Cape Town - Spanking children could soon see parents being charged with assault, if the Social Development Department has its way.

The department is drafting a new law that would make it illegal for parents to spank their children at home.

Social Development Minister Bathabile Dlamini said if it was illegal for a husband to hit his wife, then the law should also apply to children being hit by parents.

Dlamini’s spokeswoman, Lumka Oliphant, said the department had a duty to protect children. “We are obligated by the Children’s Act to protect children and this is one area in South Africa that children are not protected. Children are protected everywhere but not at home.”

Oliphant said the proposed law would go through all government channels, including public participation. “We are making amendments to the act and this is part of it.”

Child’s rights consultant Carol Bower said studies going back as far as 50 years have shown that smacking a child sometimes only works in the short term and that non-violent methods work as well.

“Children are physically smaller and emotionally more vulnerable than adults. Children deserve at least the same protection as adults.

“Beating children violates their rights to physical integrity and to freedom from fear, humiliation and degradation.”

Bower added that the proposed amendment would help give South Africans an opportunity to build a non-violent society.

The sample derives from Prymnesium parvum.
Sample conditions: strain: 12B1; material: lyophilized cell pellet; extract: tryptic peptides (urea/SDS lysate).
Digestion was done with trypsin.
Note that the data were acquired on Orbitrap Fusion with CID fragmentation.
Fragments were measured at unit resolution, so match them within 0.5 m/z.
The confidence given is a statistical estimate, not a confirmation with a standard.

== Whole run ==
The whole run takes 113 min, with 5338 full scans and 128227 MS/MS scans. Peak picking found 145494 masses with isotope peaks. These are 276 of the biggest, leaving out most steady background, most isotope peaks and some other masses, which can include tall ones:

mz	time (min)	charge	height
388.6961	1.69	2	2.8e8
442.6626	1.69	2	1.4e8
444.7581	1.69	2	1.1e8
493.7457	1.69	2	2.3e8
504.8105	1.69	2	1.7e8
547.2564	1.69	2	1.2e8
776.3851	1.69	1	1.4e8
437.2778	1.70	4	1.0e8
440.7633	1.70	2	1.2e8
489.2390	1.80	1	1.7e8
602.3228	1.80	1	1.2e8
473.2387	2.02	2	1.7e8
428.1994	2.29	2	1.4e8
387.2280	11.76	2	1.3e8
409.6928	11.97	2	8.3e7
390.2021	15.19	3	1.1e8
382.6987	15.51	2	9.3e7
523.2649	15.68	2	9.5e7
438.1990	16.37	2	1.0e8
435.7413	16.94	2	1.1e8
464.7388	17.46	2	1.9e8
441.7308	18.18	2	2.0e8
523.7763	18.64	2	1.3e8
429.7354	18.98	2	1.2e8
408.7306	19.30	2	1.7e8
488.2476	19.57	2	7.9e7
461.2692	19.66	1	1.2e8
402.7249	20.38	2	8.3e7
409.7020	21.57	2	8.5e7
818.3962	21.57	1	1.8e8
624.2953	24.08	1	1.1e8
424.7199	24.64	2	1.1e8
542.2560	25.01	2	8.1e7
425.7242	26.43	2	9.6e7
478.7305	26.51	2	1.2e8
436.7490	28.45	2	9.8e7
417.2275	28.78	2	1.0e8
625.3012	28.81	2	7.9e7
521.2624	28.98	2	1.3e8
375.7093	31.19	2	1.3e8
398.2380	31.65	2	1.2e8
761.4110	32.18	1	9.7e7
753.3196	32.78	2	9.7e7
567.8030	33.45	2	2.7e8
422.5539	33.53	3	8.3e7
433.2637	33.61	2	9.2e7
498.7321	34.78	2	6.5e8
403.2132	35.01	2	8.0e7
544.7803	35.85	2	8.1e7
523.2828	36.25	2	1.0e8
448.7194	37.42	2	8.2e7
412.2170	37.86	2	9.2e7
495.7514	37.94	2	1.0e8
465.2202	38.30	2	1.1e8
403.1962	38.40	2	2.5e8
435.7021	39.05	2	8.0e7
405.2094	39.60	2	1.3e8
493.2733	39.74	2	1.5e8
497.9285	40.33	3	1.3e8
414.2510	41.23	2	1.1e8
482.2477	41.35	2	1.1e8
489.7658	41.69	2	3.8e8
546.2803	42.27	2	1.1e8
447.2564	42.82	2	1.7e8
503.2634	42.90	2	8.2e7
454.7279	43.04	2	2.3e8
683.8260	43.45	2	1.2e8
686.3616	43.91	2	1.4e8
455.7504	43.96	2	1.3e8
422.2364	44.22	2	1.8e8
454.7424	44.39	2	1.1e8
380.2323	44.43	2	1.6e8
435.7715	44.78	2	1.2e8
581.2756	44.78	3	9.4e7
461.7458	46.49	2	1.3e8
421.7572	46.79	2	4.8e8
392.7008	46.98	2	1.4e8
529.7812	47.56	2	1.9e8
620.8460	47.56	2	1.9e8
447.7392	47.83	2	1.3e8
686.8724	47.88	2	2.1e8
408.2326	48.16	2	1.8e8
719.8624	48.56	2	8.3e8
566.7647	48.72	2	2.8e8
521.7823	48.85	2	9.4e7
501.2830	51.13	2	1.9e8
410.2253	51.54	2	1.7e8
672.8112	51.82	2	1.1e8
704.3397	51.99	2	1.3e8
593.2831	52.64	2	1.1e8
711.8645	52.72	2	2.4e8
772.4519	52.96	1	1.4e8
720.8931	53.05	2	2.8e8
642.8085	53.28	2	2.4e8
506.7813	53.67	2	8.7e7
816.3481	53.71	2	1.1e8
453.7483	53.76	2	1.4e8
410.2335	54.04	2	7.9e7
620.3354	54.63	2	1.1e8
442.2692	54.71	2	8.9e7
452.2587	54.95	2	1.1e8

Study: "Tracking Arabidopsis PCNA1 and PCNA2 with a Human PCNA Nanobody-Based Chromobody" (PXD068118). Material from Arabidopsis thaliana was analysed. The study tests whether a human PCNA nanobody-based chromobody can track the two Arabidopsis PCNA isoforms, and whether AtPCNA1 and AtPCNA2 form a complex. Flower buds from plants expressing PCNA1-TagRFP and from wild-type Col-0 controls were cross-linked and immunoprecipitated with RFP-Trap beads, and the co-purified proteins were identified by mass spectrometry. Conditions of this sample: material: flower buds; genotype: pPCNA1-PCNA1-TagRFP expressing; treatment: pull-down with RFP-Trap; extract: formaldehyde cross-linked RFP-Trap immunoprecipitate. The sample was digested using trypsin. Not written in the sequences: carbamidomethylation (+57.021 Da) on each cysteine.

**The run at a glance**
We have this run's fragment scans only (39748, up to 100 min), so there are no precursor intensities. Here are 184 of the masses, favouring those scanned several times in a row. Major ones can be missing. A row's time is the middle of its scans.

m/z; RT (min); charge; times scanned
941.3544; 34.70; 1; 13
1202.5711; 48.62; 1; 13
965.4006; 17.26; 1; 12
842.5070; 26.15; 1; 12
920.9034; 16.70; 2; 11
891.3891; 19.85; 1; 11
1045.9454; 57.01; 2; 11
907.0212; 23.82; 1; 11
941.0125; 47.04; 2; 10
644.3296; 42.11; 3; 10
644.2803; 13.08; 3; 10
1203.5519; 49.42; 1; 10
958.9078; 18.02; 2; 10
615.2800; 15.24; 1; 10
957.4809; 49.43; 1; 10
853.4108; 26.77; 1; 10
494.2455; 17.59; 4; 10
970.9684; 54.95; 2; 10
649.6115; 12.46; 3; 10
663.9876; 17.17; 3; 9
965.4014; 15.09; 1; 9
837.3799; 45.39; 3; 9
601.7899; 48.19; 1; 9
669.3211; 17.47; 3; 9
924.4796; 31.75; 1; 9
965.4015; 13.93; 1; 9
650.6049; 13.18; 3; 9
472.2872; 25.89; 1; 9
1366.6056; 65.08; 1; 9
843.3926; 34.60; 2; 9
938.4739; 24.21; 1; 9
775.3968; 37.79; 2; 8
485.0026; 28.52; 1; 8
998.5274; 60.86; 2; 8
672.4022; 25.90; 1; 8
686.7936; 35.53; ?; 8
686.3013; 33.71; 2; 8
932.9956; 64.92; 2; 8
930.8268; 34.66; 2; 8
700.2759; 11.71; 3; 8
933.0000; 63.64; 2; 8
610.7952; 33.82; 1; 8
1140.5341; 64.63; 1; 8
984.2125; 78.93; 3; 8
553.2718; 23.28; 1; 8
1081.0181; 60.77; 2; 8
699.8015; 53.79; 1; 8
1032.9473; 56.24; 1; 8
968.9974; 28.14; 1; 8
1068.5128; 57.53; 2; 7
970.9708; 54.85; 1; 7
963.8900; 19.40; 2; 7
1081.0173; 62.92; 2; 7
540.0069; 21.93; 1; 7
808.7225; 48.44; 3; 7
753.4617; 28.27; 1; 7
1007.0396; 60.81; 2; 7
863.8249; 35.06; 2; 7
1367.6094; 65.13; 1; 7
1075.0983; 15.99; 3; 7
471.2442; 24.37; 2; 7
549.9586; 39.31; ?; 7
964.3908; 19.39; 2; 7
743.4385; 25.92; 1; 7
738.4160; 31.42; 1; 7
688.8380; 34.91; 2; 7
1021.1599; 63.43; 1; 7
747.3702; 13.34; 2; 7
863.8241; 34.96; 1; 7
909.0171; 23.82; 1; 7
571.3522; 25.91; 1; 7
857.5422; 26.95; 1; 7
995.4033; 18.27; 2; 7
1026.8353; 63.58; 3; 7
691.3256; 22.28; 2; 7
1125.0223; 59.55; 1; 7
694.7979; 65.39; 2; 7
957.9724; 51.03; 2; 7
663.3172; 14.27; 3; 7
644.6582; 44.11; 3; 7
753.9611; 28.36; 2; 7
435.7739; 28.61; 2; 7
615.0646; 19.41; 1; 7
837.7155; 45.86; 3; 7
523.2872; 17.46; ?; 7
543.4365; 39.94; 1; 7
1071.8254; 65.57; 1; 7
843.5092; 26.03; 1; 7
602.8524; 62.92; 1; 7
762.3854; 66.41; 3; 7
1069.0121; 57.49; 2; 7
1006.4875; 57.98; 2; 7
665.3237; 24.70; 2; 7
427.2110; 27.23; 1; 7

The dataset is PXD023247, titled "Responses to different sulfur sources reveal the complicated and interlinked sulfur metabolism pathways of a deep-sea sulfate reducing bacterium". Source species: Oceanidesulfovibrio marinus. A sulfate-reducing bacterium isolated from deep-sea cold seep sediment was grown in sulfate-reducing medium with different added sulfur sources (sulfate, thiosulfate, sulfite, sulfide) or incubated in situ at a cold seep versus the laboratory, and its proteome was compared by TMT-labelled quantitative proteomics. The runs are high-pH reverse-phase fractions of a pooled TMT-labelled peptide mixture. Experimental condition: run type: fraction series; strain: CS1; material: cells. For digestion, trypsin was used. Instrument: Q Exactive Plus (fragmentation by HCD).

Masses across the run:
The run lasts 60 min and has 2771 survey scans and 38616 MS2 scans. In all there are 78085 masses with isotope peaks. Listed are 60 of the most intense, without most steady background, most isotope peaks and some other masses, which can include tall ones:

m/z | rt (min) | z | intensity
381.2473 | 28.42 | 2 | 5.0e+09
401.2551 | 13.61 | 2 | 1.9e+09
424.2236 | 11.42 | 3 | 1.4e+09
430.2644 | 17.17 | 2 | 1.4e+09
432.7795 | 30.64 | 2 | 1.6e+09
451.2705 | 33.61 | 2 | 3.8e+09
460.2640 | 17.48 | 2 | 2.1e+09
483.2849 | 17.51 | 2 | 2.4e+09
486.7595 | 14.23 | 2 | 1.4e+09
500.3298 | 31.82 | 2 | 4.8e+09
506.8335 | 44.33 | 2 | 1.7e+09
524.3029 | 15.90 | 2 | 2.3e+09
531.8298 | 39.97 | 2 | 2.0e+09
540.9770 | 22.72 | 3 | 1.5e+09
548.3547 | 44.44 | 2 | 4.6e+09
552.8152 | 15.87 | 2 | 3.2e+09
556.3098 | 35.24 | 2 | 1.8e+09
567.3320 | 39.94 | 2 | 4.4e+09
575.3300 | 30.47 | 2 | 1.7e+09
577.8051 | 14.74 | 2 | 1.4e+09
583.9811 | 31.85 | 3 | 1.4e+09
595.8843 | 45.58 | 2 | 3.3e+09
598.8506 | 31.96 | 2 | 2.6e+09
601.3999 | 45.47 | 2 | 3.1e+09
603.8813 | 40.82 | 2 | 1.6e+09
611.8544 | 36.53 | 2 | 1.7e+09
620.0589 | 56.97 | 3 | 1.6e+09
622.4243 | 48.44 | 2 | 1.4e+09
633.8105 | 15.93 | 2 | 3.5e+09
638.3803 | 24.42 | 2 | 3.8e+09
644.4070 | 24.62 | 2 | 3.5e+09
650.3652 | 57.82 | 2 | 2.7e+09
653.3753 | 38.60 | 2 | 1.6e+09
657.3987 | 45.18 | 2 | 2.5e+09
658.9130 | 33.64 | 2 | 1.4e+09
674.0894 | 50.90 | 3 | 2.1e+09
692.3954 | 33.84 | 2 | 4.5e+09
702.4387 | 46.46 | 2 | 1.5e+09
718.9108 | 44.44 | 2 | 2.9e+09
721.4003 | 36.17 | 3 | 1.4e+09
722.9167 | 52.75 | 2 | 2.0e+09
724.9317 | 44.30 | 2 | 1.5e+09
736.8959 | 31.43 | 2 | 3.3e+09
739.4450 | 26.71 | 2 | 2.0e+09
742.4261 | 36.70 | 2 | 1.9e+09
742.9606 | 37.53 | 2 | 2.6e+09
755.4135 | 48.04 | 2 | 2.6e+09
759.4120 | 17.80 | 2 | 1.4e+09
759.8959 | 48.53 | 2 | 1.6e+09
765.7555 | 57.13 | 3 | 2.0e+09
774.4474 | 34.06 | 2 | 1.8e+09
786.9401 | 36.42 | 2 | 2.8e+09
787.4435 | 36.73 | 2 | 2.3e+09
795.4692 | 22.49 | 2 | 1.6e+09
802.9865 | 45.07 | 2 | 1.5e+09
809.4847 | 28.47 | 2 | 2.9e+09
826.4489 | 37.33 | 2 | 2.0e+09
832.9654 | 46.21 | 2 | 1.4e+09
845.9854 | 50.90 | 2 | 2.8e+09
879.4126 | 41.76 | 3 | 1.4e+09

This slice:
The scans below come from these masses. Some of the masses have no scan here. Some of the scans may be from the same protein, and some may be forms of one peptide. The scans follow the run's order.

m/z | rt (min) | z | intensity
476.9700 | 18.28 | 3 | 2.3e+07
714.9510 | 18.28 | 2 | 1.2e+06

“Let’s make sure that we – parents, families, teachers, communities, government and society at large – begin to create the kind of childhood that is the right of every child and that underpins our shared right to live in a peaceable, just society.”

Shaheda Omar, of the Teddy Bear Clinic, said the proposed law could be abused by children although it was meant to protect them.

“The main aim is to protect children but children could take advantage of it and threaten their parents.”

Omar said all hidings could not be looked at in the same light and that various things like the context should be considered.

Director and founder of the Family Policy Institute of SA, Errol Naidoo, said that the government getting involved in family matters could be dangerous.

“The family itself is a unit and the government does not have the right to interfere with parental issues. How will criminalising parents decrease child abuse?”

Naidoo said there were already laws against child abuse that weren’t being policed properly. - Cape Argus